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My take: How a brand stands the test of time

August 20/27, 2018: Volume 34, Issue 5

By Steven Feldman

In this day and age, it seems like everyone has a startup idea. In fact, according to Fast Company, “It’s estimated that more than 500,000 new businesses are started every month in the U.S. alone—that’s more than 11 million people starting something on the side or quitting their day jobs to launch the next high-growth startup like Facebook.”

But for every landscape-altering giant such as Facebook, Instagram or Uber, 92% of startups fail within three years. Put another way, the vast majority of companies lack what it takes to scale beyond half a decade, let alone build an enterprise that spans multiple generations. And that’s what makes the world’s oldest companies—some of which have been conducting business for nearly five centuries—so impressive.

The world’s oldest brands can teach us a great deal about forging a successful business; after all, they must have a good idea of dos and don’ts after existing for hundreds of years. By looking at brands such as Heinz, Budweiser, Sotheby’s, Levi’s, Coca-Cola, Barclay’s, Jim Beam, Moët and more, it’s possible to find the keys to their success, including having integrity, staying focused and working as a team.

So, what are some of the secrets that lead a brand to stand the test of time? Here are a few:

1. Reputation is everything. For over 480 years, Cambridge University Press, the world’s oldest publishing house, has been known for publishing esteemed, scholarly works. None other than Henry VIII gave the press permission to print “all manner of books.”

2. Be the best. Coming from the oldest licensed distillery in the world, Bushmills has been winning critical acclaim and international awards since the 1889 Paris Expo.

3. Change with the times. Barclay’s has been brand of many firsts, including launching the first credit card in the U.K. and the world’s first cash machine.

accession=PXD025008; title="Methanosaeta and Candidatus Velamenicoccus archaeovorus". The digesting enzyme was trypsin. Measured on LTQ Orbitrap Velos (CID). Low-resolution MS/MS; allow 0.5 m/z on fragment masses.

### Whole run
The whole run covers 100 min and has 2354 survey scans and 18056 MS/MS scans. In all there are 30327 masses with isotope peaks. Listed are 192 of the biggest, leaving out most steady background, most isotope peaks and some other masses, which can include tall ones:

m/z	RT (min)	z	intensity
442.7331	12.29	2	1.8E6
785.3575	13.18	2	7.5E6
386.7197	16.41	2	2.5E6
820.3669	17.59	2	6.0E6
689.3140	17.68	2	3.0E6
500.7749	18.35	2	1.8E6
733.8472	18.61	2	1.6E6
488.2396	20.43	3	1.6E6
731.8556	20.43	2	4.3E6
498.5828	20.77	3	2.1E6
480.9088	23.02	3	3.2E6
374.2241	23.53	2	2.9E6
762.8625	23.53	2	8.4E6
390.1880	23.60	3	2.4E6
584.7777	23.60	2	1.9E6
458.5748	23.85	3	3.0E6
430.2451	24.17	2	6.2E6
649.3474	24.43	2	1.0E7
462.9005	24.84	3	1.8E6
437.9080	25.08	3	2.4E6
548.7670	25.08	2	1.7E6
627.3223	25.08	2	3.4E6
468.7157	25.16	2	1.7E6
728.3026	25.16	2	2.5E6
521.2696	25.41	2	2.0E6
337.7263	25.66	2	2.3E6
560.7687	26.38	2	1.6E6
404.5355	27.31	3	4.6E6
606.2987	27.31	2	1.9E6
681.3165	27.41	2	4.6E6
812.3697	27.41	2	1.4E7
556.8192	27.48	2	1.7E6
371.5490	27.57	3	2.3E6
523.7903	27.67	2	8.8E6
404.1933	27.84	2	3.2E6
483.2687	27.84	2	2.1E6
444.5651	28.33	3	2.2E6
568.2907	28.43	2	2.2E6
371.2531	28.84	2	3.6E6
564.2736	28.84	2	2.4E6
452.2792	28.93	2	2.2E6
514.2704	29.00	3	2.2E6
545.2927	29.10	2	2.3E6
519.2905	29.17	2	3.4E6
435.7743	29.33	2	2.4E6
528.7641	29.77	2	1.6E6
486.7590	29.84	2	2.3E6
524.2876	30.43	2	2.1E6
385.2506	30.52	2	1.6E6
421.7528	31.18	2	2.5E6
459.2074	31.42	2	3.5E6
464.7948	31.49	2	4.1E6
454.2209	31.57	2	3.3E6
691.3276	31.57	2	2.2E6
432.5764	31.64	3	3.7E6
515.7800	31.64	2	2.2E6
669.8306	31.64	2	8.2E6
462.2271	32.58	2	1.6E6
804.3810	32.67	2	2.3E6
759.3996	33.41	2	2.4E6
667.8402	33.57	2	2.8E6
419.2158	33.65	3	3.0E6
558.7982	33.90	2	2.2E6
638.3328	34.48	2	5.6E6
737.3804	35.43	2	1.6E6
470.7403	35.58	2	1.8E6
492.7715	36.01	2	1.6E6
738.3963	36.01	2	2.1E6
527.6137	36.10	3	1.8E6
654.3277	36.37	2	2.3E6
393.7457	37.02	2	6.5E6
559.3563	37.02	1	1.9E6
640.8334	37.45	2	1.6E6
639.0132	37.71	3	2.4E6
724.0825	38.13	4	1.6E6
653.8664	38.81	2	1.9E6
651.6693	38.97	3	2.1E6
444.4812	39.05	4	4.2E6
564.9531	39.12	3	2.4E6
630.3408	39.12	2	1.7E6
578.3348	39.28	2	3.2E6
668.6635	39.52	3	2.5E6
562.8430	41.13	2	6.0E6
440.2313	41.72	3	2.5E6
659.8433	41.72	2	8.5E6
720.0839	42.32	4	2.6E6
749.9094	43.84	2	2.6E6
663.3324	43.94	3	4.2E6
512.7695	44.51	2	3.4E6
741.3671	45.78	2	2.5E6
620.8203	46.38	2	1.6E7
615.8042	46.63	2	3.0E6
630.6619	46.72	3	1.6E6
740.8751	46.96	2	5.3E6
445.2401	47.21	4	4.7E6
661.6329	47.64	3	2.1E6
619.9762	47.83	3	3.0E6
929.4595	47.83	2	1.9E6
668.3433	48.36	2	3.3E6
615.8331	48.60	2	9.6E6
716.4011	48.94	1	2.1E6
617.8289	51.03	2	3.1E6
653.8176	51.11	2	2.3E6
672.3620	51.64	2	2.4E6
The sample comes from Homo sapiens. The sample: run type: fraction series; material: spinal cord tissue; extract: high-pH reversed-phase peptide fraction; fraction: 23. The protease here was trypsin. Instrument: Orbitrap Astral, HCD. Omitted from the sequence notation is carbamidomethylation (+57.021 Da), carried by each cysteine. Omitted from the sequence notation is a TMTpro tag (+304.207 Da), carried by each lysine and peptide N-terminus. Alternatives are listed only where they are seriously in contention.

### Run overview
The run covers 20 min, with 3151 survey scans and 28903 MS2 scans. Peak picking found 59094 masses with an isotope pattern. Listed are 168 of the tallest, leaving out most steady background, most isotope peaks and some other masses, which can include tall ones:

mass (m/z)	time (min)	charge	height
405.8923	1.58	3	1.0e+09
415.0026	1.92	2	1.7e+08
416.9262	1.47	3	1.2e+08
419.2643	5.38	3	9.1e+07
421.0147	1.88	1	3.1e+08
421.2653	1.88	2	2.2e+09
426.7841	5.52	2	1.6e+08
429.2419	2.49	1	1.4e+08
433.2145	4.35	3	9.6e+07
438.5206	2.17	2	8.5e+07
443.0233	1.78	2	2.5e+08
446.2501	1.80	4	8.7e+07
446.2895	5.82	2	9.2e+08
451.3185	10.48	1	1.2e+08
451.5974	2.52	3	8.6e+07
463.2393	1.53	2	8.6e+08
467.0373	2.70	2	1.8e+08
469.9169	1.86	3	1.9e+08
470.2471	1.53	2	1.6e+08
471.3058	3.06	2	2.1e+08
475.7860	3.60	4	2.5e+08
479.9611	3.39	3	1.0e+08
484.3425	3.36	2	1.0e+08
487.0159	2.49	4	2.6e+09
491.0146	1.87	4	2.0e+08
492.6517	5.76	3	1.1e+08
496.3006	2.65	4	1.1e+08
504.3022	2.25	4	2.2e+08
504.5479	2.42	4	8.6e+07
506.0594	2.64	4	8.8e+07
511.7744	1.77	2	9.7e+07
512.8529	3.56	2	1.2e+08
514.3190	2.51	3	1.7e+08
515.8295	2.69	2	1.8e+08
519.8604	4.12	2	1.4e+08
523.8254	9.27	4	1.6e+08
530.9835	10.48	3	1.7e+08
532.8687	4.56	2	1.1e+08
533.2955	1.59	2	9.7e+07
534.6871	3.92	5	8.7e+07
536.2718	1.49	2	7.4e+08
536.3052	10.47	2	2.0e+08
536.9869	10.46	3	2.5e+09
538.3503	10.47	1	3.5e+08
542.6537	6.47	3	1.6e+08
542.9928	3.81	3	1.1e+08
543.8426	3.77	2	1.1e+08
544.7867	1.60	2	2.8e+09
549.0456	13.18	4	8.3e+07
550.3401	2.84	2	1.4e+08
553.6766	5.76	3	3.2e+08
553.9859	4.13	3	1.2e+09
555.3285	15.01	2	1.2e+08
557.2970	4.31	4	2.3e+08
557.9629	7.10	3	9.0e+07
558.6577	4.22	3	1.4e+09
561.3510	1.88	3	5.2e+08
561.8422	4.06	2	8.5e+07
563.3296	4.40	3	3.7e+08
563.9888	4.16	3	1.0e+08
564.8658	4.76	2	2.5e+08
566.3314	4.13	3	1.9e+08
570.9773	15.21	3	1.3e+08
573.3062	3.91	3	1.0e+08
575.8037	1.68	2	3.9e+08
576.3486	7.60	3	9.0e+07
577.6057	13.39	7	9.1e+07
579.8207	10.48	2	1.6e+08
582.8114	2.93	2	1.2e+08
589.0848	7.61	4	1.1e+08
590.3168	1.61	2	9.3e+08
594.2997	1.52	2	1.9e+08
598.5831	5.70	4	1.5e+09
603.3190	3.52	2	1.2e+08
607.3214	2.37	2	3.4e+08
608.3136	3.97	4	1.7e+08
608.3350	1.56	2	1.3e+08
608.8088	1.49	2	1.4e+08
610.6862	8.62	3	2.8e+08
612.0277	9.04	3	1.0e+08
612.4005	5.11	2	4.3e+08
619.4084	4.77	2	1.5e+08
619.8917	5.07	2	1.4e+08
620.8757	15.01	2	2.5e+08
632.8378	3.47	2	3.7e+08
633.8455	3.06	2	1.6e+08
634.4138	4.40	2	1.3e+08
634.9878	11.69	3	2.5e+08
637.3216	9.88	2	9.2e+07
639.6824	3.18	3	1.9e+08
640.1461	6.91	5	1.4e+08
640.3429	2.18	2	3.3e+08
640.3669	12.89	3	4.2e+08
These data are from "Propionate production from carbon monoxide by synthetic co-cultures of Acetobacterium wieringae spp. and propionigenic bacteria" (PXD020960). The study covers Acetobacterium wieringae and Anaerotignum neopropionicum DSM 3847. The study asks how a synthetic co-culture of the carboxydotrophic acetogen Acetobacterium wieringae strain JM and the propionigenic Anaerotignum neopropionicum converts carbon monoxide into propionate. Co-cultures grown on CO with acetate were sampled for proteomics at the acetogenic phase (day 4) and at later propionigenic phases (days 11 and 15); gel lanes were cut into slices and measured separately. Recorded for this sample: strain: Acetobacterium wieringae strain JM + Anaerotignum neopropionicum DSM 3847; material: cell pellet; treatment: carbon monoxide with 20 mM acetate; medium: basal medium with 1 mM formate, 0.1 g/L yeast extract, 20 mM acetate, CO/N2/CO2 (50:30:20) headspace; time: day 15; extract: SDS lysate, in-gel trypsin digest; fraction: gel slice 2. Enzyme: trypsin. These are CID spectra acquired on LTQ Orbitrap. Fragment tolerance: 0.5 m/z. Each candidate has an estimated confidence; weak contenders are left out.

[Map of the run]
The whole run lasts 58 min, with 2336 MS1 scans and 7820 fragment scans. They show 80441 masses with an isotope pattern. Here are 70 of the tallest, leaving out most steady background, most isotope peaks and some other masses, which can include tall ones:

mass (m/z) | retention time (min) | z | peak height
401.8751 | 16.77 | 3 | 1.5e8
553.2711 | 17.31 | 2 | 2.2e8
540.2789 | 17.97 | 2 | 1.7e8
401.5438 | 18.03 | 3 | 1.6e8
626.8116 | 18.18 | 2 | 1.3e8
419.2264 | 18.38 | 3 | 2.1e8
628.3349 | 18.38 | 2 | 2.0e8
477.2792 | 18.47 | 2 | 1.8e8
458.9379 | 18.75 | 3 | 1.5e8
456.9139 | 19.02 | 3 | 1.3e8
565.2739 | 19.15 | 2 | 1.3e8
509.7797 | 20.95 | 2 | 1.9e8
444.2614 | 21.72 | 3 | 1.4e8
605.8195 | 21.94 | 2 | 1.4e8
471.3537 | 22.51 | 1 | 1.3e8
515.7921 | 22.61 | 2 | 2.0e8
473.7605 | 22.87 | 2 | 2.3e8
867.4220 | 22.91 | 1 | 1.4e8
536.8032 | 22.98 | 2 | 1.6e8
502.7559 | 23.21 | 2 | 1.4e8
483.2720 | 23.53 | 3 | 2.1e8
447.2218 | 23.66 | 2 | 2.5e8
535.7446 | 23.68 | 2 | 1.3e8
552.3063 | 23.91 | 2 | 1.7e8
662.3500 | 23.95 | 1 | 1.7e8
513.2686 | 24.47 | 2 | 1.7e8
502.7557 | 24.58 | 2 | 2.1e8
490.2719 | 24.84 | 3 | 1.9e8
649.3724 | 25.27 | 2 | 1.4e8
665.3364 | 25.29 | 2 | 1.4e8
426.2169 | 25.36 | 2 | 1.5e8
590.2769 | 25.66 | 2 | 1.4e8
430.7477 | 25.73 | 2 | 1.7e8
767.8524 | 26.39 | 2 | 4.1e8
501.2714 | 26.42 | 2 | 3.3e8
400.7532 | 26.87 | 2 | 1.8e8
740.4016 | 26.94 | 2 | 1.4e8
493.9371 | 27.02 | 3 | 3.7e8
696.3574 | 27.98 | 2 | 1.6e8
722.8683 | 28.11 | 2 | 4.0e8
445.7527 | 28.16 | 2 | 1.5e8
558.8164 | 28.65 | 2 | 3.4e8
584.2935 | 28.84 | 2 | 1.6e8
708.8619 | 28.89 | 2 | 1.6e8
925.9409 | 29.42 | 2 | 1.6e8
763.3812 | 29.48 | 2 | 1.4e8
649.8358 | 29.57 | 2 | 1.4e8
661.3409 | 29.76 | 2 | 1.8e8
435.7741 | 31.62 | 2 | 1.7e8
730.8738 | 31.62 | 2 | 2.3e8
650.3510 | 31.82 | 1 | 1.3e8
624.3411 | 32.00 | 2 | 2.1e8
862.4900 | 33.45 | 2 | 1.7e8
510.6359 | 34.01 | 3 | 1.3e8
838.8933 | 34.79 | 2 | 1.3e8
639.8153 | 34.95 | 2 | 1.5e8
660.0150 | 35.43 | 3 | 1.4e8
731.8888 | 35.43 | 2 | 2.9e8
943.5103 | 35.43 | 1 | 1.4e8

4. Have traditional values and professionalism. Since its inception, Coutts has built an environment of learning and professional development, hoping to better not only itself, but also its employees individually.

5. Focus on quality. Twinnings’ quality is so high, Queen Victoria awarded it a Royal Warrant for its tea in 1837. The company even managed to withstand tea rationing during World War II.

6. Have a pioneering spirit. Moët & Chandon helped bring champagne into the mainstream limelight and make it the staple of celebrations it is today.

7. Don’t be afraid to expand. Sotheby’s, launched in 1744, is the first international auction house with salesrooms in London, Paris, New York and Hong Kong.

8. Have integrity. The Caswell-Massey brand has seen many well-respected buyers in the past 200 years, including presidents Washington, Eisenhower and JFK.

9. Stay focused. Jim Beam’s master distiller, Fred Noe, credits the company’s success to focusing on a goal.

10. Emphasize teamwork. Colgate believes in the power of a diverse workforce.

11. Create trust. Since its creation in 1812, Citibank has prided itself on earning the public’s trust and keeping their interests always top of mind.

12. Focus on the customer. AXA is dedicated to teaching its employees how to best serve their customers.

13. Be recognizable. Cadbury’s iconic purple wrapper and script typeface have been with the company since 1920 and 1921, respectively.

14. Become part of the community. Macy’s has secured its position as a vital member of the New York City community, sponsoring both the Thanksgiving Day Parade and the Fourth of July fireworks.

15. Be available. Recognizing the desirability of its name, Hermes offers products at a range of lower prices making them attainable to a wider market.

16. Be unique. From its branding to its “secret” 23-flavor formula, Dr. Pepper is unlike any other soda on the market.